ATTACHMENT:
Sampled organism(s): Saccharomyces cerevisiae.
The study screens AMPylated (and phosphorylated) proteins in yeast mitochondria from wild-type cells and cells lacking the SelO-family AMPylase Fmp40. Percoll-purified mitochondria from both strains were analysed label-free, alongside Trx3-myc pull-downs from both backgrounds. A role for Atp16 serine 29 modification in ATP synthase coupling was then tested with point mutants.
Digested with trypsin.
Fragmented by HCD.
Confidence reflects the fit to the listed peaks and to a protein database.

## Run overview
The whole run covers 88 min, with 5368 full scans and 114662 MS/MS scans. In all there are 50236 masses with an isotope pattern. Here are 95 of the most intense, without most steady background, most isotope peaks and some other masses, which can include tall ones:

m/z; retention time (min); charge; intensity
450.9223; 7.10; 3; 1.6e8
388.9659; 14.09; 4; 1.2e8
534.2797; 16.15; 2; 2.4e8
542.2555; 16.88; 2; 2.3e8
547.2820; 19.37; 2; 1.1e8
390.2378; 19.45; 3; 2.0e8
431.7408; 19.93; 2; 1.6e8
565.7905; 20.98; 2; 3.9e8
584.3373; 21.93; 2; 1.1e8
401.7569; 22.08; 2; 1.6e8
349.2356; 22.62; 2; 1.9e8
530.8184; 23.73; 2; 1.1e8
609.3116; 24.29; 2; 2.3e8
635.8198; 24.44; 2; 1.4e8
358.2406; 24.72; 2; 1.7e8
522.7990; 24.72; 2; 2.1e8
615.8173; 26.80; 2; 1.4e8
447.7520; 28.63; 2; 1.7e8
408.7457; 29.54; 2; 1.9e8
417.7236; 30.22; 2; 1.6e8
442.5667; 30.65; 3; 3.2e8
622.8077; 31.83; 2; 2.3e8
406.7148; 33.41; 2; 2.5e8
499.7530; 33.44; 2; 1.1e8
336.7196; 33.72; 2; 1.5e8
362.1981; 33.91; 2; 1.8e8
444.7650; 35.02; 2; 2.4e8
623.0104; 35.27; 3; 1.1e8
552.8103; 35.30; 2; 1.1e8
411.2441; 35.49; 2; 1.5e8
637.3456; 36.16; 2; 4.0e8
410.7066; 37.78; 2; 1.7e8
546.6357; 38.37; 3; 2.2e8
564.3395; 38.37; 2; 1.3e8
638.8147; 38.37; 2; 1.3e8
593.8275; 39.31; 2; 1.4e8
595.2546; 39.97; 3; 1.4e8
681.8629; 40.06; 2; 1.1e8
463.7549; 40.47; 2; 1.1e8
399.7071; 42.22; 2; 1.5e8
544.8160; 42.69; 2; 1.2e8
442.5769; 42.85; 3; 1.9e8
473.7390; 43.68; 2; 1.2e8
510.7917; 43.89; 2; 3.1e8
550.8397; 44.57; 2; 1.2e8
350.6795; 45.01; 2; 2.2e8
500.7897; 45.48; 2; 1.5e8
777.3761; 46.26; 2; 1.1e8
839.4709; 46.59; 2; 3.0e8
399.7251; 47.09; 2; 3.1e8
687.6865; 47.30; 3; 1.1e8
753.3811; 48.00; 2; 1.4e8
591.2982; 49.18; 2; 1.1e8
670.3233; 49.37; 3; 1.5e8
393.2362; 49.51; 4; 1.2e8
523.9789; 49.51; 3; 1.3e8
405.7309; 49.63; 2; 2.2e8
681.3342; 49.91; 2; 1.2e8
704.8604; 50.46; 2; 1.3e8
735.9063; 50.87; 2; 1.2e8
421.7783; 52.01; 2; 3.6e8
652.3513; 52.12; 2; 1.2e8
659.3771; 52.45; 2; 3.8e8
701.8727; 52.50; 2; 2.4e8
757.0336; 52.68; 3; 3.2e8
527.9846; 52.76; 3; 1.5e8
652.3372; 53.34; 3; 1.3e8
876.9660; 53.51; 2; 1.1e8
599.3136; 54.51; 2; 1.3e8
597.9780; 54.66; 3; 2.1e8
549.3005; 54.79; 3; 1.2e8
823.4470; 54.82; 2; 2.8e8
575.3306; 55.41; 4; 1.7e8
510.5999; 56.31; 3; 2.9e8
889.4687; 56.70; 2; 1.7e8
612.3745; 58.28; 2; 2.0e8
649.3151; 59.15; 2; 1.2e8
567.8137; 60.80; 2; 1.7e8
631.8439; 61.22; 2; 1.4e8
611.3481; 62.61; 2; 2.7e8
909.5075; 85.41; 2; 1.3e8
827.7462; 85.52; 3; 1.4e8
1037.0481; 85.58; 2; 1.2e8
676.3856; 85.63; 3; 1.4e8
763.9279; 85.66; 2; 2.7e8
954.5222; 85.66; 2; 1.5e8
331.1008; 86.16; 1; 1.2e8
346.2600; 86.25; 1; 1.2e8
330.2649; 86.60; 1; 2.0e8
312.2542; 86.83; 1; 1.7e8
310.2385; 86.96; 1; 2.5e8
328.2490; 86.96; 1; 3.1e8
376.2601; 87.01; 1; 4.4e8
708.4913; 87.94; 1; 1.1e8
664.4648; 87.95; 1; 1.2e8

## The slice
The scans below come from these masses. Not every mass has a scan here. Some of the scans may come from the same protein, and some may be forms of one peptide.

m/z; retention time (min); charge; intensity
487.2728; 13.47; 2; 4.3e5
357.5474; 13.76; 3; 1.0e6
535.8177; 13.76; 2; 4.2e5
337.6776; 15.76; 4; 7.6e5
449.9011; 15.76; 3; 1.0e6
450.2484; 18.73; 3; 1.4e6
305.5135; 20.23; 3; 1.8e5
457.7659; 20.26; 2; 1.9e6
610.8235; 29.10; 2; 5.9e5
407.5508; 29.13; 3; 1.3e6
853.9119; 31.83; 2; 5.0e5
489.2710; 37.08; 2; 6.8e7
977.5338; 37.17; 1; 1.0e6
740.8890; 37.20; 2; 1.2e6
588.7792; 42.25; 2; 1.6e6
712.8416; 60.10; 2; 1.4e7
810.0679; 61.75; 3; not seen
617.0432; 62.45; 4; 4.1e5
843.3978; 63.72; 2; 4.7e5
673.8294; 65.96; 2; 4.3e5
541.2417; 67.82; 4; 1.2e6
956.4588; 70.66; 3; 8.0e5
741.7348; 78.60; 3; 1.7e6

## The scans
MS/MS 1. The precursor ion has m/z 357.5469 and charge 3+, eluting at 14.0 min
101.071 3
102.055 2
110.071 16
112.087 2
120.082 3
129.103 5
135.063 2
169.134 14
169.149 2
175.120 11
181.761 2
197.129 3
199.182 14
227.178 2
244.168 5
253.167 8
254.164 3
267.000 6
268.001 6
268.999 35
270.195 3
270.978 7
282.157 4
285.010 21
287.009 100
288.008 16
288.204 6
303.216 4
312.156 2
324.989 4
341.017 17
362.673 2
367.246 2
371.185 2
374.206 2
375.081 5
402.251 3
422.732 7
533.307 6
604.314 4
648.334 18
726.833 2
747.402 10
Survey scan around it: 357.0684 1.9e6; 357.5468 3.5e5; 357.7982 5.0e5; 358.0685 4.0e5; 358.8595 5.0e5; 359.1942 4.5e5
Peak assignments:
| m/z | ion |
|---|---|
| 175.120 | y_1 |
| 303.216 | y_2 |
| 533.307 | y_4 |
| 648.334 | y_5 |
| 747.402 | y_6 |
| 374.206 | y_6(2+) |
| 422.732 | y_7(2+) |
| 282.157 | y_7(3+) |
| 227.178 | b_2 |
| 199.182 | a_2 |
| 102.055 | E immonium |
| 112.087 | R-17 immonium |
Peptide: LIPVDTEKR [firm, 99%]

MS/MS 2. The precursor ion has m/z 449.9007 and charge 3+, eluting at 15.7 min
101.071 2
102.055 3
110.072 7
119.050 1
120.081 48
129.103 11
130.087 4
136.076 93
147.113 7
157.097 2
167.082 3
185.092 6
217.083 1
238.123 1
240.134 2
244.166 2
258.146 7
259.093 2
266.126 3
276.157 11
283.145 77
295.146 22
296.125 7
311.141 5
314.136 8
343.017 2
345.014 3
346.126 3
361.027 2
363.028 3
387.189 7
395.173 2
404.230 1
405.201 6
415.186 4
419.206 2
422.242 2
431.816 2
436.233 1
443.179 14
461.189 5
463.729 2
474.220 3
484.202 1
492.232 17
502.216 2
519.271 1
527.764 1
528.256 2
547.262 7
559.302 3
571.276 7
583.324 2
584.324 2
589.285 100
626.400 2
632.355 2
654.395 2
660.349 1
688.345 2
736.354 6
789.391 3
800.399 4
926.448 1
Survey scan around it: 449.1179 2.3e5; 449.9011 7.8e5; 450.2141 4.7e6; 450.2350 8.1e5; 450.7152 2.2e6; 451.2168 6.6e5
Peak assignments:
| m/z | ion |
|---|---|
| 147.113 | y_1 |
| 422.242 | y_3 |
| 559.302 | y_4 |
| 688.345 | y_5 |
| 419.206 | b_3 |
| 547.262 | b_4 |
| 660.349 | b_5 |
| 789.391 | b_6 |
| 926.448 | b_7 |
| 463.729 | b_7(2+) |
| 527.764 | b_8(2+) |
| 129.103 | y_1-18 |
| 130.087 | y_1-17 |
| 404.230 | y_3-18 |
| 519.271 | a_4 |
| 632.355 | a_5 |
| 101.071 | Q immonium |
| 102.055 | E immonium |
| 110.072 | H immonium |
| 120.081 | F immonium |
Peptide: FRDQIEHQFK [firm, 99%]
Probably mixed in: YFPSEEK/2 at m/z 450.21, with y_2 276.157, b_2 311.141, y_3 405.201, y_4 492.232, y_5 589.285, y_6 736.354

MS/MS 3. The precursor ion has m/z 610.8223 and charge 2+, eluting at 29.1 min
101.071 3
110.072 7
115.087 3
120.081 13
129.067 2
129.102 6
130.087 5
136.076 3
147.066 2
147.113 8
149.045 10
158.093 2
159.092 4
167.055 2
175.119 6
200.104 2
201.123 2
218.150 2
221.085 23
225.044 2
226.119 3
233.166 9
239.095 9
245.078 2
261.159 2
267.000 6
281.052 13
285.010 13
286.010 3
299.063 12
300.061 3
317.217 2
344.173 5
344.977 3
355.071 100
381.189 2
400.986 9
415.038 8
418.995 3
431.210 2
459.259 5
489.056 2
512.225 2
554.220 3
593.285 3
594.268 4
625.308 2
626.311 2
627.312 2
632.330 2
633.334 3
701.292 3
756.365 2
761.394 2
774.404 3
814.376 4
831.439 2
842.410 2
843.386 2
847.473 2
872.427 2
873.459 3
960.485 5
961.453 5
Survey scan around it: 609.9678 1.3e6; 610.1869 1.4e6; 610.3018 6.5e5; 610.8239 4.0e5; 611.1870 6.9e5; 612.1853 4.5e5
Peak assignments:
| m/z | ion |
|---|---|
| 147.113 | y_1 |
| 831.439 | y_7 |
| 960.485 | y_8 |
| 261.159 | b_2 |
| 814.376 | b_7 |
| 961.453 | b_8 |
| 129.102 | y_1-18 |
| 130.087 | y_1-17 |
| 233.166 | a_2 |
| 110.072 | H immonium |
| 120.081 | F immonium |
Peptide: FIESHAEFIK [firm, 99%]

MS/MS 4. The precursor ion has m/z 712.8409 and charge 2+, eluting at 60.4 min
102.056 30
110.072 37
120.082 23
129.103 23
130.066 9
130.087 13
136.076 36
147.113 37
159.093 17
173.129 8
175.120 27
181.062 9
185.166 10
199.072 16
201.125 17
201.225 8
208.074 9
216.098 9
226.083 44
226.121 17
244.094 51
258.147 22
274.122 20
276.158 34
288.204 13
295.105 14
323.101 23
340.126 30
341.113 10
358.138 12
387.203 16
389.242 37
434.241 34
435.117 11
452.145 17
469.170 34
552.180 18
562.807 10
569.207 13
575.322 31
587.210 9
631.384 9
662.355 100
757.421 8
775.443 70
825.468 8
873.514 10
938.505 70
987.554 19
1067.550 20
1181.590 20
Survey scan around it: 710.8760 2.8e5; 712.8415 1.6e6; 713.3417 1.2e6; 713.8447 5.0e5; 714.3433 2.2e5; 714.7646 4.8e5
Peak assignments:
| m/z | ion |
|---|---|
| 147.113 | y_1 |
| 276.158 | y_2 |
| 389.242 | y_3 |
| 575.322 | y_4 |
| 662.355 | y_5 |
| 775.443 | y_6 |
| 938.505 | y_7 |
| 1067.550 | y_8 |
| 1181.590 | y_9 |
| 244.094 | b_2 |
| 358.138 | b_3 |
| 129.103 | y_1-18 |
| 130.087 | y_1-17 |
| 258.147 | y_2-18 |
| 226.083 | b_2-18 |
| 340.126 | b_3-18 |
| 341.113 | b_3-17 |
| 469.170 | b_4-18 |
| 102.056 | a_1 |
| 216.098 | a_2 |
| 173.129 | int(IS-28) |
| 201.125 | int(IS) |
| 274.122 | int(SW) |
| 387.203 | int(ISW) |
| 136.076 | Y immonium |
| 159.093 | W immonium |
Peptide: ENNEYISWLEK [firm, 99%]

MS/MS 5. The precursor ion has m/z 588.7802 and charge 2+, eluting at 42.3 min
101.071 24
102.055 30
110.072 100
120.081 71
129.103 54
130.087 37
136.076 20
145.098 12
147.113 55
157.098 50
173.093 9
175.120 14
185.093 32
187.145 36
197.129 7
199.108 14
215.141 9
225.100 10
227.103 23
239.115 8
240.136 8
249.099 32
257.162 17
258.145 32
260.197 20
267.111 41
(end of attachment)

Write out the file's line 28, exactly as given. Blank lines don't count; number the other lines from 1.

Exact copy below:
417.7236; 30.22; 2; 1.6e8